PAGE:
2. Hey Jeralyn, I signed up for the annual pass, and it lets me into this post fine, but not the Matthew Keys post.

  3. Alrighty then. I am here and $20 has been given to a much deserving enterprise. Thanks for all you do. Be pretty interesting to see how works for you as you are about the same size we are, give or take, in readership.

  4. I just signed up for the year. Process seemed simple enough and I consider the $20 well worth it.

    1. Don’t know what to tell you about this. I already had a WordPress account, with my username and avatar. If you click on your username way at the top of the site in the black strip, you will be able to see your profile. Maybe there is a way to add your avatar there, I don’t know, since I did not need to try it. Good luck!

  5. No problem singing up and getting a year pass.

    I would note three things.
    – The options for paying are numerous including CC and PayPal. I mention this because at TL-old you only mentioned the one. I personally love PayPal for the fact I don’t have to type all my info and it’s not being shelved in another database.
    – I love the cleanness of the site; A+ on visuals. The sidebar on TL-old took up some very valuable real estate.
    – I would pay $50 to keep the ads of this site.

    I am also very excited about checking it out on my phone because in the past, the type size variance from the post to the comments made it virtually impossible to use of a phone.

  6. Okay – I purchased the one-year pass – so far, so good. When I go to Log In, it takes me to the WordPress Dashboard, and darn if I can figure out how to get to TLP from there. If I click on the site, I am logged in, but in order to read, I have to go through the “already purchased?” link and enter yet another set of e-mail and password. And then I get “you have access to this item,” as opposed to what I expected, which was just, well, access.

    Seems cumbersome to me, but perhaps I’m not doing this right.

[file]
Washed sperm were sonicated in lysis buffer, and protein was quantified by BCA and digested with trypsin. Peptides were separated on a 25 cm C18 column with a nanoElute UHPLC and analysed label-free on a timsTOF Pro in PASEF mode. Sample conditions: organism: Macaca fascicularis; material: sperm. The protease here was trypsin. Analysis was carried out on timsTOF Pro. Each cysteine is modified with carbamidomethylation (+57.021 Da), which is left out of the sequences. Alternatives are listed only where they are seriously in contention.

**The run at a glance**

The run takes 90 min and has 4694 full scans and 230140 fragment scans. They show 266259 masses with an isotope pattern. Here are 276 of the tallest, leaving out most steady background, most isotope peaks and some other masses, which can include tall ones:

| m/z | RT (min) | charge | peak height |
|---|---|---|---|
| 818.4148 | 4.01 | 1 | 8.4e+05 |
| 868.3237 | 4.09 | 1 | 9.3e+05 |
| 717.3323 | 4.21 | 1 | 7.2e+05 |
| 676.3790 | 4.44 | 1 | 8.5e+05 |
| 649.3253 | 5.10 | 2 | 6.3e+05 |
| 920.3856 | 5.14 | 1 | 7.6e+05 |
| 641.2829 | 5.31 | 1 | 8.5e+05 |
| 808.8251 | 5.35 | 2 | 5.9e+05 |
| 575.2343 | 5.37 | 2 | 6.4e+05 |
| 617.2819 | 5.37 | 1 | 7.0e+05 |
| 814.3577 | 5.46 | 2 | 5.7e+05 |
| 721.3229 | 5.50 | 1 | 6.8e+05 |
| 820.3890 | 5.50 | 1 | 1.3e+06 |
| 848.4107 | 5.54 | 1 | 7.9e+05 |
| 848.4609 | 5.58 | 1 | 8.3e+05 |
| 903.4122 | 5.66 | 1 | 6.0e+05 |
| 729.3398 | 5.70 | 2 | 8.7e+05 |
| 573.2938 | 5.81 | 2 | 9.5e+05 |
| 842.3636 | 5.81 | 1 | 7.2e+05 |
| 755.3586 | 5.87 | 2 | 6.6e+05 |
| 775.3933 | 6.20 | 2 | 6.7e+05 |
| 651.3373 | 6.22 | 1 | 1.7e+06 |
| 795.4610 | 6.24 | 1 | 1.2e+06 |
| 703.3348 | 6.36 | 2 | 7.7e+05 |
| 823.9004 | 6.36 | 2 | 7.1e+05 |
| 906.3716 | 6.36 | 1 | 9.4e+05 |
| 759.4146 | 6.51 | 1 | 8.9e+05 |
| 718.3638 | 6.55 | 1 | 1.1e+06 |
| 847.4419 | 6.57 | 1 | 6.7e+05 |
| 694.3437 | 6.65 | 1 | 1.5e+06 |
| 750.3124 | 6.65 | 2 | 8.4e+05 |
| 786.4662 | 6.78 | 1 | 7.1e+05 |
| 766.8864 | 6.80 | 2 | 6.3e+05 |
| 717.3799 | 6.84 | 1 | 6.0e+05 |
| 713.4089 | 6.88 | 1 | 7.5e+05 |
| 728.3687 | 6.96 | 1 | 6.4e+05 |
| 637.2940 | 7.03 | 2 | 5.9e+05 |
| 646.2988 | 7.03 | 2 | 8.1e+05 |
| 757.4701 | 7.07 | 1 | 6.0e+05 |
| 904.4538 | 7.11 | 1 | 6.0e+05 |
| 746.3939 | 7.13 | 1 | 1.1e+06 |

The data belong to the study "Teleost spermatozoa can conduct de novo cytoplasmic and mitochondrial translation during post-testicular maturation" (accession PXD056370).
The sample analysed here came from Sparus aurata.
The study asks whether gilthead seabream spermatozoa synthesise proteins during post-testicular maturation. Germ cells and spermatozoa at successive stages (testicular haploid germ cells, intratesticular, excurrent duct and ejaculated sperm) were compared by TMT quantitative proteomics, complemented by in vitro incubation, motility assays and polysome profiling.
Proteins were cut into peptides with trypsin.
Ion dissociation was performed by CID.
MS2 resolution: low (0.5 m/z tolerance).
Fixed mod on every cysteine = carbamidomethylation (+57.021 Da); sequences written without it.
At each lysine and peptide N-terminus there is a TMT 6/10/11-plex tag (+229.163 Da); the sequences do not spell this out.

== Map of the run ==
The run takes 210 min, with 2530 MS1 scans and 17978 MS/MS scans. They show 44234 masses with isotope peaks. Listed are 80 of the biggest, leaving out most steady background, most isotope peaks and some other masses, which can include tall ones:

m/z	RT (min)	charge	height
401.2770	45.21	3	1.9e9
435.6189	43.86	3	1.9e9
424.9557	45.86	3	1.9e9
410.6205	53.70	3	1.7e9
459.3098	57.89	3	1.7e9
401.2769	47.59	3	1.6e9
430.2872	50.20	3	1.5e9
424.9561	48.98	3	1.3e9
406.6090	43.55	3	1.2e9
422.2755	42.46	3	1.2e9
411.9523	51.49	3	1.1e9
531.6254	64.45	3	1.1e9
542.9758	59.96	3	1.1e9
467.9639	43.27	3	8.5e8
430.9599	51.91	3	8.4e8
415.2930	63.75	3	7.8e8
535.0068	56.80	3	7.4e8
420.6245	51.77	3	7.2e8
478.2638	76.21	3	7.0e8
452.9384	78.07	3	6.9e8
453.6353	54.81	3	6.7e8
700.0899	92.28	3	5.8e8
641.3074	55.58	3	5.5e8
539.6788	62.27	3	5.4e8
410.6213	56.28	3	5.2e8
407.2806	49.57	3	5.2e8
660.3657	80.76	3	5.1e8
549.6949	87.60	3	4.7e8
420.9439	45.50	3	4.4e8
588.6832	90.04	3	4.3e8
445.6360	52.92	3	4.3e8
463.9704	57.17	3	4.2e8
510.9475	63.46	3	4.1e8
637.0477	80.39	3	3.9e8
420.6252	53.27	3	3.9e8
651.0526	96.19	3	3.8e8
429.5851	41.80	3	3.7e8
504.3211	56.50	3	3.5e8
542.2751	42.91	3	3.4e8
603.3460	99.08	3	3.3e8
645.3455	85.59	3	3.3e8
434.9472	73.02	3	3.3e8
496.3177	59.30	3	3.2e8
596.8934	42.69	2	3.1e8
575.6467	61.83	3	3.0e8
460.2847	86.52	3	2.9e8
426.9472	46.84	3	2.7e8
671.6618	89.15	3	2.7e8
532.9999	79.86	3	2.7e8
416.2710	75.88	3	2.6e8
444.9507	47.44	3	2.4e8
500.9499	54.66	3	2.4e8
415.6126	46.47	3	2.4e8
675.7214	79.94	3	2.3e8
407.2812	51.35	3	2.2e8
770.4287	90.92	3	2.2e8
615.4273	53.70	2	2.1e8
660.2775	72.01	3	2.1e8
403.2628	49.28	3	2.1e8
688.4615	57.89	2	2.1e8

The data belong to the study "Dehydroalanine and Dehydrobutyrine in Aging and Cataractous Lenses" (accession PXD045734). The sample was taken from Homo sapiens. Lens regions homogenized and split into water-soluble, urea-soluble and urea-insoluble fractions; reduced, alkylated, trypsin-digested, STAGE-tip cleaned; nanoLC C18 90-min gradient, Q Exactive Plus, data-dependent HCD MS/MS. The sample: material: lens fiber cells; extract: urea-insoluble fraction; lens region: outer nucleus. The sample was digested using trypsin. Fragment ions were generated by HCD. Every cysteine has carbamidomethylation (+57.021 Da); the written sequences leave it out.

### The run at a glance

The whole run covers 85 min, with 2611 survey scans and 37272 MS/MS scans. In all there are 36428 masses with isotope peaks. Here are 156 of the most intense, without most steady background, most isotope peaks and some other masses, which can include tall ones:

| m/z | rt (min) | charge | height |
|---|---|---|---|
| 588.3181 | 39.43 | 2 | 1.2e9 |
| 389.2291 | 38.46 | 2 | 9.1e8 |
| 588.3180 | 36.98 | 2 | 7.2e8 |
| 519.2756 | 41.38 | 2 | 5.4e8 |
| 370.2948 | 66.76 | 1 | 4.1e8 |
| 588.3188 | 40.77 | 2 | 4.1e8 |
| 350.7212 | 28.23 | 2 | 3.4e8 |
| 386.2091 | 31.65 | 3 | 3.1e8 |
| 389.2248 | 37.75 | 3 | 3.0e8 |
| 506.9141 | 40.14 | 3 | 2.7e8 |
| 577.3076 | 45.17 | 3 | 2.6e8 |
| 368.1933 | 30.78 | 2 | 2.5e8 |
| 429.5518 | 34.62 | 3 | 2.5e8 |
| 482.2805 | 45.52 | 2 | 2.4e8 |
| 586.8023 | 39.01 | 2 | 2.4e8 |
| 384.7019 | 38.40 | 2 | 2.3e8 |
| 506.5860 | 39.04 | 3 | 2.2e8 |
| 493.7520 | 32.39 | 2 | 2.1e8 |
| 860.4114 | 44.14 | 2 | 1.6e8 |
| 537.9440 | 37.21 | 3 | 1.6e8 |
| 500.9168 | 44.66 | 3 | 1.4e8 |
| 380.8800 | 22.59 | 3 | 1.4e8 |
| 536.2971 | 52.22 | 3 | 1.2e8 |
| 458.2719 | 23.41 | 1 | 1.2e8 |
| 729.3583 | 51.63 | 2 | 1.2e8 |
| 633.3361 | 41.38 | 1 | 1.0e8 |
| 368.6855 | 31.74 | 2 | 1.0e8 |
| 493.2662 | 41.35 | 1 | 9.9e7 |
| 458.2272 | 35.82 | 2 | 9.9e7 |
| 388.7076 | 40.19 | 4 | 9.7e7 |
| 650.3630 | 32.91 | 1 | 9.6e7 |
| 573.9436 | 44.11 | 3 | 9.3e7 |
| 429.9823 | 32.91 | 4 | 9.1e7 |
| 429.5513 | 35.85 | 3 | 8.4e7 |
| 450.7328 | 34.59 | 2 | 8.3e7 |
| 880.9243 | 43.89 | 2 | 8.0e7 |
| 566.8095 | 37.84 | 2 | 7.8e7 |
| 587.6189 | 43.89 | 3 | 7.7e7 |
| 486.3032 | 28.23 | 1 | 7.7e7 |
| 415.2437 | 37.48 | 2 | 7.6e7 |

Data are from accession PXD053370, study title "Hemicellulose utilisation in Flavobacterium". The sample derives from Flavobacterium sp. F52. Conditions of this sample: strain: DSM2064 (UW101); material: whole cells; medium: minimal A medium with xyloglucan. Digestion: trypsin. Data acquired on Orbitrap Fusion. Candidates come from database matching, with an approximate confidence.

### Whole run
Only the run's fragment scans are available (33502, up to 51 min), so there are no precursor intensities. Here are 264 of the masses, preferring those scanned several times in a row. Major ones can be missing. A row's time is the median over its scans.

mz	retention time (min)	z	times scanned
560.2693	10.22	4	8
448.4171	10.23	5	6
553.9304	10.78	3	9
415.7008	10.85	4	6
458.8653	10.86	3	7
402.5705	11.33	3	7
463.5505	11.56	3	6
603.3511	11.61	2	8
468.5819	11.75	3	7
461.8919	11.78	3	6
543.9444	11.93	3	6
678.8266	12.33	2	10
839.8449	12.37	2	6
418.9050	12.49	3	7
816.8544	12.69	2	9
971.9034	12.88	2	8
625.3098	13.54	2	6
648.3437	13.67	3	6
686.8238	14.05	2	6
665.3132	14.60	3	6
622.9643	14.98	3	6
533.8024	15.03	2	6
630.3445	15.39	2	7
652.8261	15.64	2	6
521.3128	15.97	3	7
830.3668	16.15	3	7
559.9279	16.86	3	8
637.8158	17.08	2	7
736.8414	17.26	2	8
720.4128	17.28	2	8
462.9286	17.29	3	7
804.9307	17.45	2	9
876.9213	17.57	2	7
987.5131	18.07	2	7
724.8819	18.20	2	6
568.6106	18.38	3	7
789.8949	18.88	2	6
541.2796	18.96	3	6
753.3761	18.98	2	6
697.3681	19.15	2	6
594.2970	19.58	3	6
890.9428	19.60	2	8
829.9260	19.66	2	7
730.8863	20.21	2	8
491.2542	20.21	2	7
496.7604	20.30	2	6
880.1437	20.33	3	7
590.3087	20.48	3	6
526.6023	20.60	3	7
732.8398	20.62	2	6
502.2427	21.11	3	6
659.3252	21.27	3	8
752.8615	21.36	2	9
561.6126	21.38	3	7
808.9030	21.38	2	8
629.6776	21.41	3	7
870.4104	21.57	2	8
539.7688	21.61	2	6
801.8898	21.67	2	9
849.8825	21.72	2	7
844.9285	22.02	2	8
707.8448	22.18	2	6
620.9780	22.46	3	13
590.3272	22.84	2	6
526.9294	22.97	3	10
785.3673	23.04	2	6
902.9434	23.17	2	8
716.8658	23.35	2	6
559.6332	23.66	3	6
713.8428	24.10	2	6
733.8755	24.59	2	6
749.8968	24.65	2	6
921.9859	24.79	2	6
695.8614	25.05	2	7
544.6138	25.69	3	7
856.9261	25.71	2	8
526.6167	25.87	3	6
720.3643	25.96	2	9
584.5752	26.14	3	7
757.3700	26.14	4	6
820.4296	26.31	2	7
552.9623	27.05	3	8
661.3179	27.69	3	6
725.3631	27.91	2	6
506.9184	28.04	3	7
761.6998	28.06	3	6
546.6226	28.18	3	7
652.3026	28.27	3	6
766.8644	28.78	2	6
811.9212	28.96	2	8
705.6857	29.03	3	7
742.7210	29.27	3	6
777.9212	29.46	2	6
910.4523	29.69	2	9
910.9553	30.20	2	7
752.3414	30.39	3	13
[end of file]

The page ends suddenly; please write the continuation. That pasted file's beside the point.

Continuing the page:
Am I correct that there’s no “Preview” screen, and coding for bold, italics, underlines has to be done manually?

    1. Hi Anne. I did not set something up correctly and Tiny Pass is working on fixing it. As soon as we have it straightened out, I’ll post.
      As to comment tags for punctuation, I will add a different comment tag plugin with more options as soon as I get the registration ironed out.
      I think the cumbersome login is because I put the site-wide access option and the individual post option on the individual post option and they should be separately designated. I’ll keep you all posted.

      1. thanks, Jeralyn – wasn’t sure if everyone was having the same experience, so this is good to know!

    2. If you wind up on Dashboard, Anne, try clicking on “Talk Left Premium” at the upper left in the black bar that runs across the top of the page. There should be a “view site” option, which if you click on it, will take you here.
      WordPress will take some getting used to. 😉

  7. J- new comments are not highlighted in so way on TLP. On regular TL I can tell at a glance what comments have been added since I last read through a thread. That way I do not find myself re-reading comments. Is there a way to add something like that to TLP?